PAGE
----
A set of six ebonised, scarlet Boulle and gilt metal-mounted chairs, circa 1880, French
Lot 785
A set of six ebonised, scarlet Boulle and gilt metal-mounted chairs, circa 1880, French
Sold for £4,200 (US$ 5,673) inc. premium

The Chester Sale

7 Jul 2011, 11:00 BST


Lot Details
Furniture & Related Books
A set of six ebonised, scarlet Boulle and gilt metal-mounted chairs, circa 1880, French
A set of six ebonised, scarlet Boulle and gilt metal-mounted chairs, circa 1880, French
Including two open armchairs, each with a cartouche-shaped back with bowed toprail mounted to each end with a ram's head terminal and above pierced brass lattice-work and an upholstered panel, with open padded arms either side of a stuff-over seat with shaped front rail, raised on cabriole supports terminating in foliate-cast gilt metal mounts, decorated throughout with scarlet Boulle of arabesques and foliate scrolls, the rear of each chair ebonised and inlaid with brass lines, (6)


  • Provenance:
    Reputedly the property of Tsar Nicholas II (1868 - 1918).
    Thence reputedly the property of Frank Reddaway (1854 - 1953), rubber merchant and industrialist, of Winmarleigh Hall, Near Garstang, Lancs.
    Thence purchased at the sale of the Contents of Winmarleigh Hall (date unknown but the property of Fred Parkes ESQ., J.P. at the time), Lot 60.
    Thence by descent to the present owner.

    The mid-20th Century Winmarleigh sale catalogue lists the chairs in the lot offered here alongside five other lots - 'Ebonized Buhl Cabinet', 'The Writing Table to Match' 'Centre Table en Suite', 'Settee en suite' and, finally, a 'Suite of Six Chairs' - and notes, 'the above suite, Lots 56 - 60, was originally the property of the Royal House of Romanoff. The last owner being the late Czar Nicholas'. The life and career of Frank Reddaway, owner of Winmarleigh Hall between 1912 and his death, lends weight to this assertion, although no definitive proof of Reddaway's ownership of the chairs has been found.

    Frank Reddaway - probably born in Ireland in August 1854 - founded Frank Reddaway & Co., a manufacturer of rubber products and camel hair belting as early as 1873, when he was just nineteen. This business was extremely successful, and profits were such that branches and depots were opened throughout Europe, in Stockholm and Hamburg and, in 1887, in Russia.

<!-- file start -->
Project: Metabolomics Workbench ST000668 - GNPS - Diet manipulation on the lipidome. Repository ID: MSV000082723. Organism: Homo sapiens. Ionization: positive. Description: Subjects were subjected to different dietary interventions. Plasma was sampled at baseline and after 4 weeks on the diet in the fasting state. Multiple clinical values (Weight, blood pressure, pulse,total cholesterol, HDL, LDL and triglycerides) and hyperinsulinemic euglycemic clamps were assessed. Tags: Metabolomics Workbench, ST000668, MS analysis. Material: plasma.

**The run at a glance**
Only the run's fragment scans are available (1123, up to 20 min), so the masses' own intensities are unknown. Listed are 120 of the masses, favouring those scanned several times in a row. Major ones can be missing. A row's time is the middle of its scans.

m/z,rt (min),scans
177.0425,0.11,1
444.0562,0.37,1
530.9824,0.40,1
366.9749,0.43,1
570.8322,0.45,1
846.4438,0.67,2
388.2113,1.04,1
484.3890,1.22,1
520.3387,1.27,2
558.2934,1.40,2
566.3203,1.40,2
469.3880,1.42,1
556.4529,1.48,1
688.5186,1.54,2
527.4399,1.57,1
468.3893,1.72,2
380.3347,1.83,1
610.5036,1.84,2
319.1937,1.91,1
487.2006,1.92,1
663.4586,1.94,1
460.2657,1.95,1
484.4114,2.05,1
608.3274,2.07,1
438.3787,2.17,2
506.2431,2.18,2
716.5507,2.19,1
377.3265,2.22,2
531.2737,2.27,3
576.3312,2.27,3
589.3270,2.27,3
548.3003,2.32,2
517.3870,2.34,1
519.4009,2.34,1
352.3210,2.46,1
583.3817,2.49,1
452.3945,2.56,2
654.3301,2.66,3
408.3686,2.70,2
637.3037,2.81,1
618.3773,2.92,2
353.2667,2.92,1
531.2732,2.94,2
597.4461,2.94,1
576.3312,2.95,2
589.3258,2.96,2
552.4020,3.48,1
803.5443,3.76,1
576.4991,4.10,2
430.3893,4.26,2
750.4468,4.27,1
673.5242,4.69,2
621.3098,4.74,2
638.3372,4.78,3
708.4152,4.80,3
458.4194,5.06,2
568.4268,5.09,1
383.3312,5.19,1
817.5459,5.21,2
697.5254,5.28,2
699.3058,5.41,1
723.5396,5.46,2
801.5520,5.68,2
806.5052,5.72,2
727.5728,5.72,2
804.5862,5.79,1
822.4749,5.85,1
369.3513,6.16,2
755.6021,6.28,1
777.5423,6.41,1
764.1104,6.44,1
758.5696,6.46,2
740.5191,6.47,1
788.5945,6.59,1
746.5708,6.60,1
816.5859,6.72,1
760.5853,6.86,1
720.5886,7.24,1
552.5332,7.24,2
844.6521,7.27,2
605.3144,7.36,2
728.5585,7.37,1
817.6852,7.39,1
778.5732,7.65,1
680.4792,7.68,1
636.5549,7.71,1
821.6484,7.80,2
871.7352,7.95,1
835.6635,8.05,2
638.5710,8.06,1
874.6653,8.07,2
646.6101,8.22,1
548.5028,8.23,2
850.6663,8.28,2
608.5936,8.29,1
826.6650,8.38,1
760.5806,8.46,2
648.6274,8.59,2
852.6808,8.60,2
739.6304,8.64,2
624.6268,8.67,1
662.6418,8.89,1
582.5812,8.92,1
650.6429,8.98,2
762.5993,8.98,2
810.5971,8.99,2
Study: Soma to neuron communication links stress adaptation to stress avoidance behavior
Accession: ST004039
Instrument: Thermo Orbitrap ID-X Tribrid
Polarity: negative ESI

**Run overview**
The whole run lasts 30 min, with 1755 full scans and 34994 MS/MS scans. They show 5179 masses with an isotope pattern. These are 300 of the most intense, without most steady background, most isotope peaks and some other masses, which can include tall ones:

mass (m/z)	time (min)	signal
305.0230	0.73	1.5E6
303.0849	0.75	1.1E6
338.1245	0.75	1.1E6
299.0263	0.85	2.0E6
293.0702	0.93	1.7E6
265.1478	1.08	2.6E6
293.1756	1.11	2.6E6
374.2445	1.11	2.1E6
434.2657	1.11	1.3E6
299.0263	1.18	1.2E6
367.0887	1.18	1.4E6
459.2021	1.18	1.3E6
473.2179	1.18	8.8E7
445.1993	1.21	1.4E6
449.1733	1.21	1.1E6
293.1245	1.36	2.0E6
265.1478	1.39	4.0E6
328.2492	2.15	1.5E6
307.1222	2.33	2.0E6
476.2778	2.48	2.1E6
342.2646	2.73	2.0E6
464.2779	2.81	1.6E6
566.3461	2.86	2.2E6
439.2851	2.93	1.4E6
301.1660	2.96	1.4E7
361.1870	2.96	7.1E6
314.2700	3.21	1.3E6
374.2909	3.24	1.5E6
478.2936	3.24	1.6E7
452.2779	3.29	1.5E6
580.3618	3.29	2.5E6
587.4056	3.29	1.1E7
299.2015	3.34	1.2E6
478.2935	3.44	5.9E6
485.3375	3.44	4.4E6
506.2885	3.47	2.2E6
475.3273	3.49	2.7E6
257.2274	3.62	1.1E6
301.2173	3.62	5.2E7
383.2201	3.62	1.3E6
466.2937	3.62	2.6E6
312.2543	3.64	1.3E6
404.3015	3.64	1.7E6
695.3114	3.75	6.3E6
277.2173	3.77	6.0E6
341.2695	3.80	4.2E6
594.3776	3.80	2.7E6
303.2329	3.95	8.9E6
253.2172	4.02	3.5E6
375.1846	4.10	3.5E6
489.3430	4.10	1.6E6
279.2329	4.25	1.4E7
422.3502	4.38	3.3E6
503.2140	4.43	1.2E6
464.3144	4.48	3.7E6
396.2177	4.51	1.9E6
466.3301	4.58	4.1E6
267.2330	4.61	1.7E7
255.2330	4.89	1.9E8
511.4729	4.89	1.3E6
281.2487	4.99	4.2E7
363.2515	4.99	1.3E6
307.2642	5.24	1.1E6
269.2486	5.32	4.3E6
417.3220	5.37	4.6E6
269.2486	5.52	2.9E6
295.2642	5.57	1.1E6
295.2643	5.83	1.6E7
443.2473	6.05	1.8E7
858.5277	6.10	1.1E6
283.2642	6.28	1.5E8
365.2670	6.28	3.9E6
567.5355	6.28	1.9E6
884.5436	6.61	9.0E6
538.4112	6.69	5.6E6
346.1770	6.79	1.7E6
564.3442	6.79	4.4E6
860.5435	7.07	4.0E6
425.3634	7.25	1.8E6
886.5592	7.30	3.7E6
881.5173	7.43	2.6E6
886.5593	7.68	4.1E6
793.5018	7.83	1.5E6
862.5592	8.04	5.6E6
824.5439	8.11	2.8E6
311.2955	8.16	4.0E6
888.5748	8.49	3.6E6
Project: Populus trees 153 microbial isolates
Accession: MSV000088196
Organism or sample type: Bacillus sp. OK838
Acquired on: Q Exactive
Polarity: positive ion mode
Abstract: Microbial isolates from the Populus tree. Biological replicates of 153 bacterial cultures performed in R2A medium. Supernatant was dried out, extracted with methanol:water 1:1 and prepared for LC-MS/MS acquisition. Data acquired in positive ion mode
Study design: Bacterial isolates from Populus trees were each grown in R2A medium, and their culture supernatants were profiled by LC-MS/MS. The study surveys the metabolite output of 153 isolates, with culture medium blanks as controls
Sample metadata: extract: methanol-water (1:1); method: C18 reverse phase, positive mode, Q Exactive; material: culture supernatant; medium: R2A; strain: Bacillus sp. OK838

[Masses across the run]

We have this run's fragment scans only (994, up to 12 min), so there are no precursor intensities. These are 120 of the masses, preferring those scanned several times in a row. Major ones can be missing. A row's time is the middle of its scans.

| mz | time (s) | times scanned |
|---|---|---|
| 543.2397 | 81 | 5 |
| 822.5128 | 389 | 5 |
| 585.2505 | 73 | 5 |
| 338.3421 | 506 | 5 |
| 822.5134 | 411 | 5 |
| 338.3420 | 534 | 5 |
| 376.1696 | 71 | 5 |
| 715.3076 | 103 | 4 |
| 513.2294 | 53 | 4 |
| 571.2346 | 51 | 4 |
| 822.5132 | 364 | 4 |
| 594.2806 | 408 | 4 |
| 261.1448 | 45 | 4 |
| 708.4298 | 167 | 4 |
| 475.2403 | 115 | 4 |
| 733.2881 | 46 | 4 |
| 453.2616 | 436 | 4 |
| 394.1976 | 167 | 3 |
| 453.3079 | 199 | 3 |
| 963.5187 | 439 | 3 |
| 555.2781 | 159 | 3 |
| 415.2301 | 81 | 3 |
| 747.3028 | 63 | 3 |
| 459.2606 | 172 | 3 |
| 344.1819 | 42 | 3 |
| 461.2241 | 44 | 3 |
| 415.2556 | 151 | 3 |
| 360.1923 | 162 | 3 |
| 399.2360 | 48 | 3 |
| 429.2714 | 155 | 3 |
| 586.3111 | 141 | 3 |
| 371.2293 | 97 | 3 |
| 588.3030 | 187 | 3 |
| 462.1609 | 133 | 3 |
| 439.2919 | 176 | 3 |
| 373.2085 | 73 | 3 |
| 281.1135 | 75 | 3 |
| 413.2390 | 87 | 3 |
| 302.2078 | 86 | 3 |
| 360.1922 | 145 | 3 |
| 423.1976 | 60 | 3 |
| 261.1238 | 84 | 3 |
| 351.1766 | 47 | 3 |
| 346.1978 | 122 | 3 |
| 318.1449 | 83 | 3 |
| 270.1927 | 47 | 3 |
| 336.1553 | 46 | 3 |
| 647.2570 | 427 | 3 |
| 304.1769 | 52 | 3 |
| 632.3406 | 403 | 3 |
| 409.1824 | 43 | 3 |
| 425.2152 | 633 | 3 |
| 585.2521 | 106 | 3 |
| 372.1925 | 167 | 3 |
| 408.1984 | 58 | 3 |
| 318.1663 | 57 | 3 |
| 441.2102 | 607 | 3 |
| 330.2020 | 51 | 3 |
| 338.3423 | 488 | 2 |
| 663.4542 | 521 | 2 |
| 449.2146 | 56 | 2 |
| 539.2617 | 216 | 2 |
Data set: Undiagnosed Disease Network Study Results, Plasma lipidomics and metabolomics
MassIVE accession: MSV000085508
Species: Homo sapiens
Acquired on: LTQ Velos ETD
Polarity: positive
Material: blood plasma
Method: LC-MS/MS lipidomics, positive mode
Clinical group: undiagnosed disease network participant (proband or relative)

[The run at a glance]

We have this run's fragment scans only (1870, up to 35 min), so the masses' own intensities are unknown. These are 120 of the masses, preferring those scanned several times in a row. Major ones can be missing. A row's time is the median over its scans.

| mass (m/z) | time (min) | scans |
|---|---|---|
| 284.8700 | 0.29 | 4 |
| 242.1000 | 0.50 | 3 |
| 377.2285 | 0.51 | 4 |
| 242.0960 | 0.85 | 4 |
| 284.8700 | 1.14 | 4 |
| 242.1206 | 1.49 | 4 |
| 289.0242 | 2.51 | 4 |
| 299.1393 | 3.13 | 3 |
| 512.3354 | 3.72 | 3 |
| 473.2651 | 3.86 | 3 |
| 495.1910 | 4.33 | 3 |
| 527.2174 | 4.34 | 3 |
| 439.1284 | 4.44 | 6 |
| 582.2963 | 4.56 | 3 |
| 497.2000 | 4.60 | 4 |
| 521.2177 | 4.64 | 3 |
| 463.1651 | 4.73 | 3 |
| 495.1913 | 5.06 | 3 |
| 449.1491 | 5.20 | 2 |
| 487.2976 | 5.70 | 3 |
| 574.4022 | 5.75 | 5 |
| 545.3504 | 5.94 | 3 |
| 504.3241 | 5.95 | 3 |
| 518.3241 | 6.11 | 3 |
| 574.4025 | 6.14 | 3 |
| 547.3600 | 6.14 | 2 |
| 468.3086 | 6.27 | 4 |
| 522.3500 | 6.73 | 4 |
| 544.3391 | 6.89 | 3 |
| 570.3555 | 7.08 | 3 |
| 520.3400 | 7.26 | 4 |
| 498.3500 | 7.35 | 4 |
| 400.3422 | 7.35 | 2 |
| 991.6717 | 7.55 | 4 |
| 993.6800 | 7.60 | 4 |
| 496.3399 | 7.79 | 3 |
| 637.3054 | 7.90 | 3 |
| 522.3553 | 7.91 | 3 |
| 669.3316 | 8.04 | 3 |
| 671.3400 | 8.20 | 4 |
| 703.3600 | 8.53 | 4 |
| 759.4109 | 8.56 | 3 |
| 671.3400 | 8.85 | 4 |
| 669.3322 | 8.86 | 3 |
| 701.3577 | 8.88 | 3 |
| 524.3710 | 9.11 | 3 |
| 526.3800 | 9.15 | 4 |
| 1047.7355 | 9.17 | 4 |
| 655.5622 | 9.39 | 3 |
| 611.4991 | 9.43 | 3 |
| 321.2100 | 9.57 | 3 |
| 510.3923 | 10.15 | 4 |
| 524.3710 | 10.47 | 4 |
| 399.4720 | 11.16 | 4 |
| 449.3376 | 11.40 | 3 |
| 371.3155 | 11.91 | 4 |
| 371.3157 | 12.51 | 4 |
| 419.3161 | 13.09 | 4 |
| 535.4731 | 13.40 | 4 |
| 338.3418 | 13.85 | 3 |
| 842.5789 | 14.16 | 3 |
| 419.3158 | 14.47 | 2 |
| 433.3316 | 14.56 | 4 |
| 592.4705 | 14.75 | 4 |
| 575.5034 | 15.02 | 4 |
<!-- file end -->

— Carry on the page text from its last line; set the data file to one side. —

This site occupied fifteen acres of Land at Spass Setum near Moscow, and was part of a Russian network comprising offices and warehouses in Moscow, and six other distribution centres. The company supplied hose-pipe and belting, but also made a flexible oil cloth for tables which were sold in Russia, Poland, Finland and the Baltic States. According to Frank Reddaway's later account [Leeds Russian Archive MS 1178/32], the company was highly successful and, before the outbreak of World War I, employed 1000 people at the factory at Spass Setum, and 250 commercial men elsewhere. As part of the development of the site and area, the firm paved roads, secured the supply of pure water, built a bath-house and opened a school for children. Frank Reddaway visited Russia three times a year, for six weeks at a time, and built a house for himself close to the mills just before the outbreak of war in 1914. Events in Russia following the Bolshevik Revolution were to overtake the firm, however, and, in December 1917, the factory and its stock were formally nationalised.

    Frank Reddaway's losses in terms of stock, assets and cash were huge, and he was tireless in his efforts, first to recover his losses, and thereafter to be compensated for them. For the next 40 years, until his death in 1953, Reddaway wrote to, amongst others, Arthur James Balfour, Secretary of State for Foreign Affairs in 1918, Herbert Henry Asquith in 1924, Stanley Baldwin in 1932, Neville Chamberlain in 1938 and others. In 1920 he formed a group called 'The Association of British Creditors of Russia', to avenge what he called the 'Great Robbery'.

    Amongst the losses listed by Reddaway, was £30,000 in Furniture and Works of Art in the house at Spass Setum. These contents were inventoried, but unfortunately this document was unfortunately confiscated when Reddaway's man of business was stopped at the Polish Border trying to leave Russia.

    Frank Reddaway & Co. merged with the Argus Group in 1954 and, in June 1990, the British Government's Foreign Compensation Commission finally awarded the company £250,000 as remuneration for the loss of the Moscow factory, seventy-three years after the event.

    Tsar Nicholas II and his family were murdered by the Bolsheviks on the night of 15/16 March 1917.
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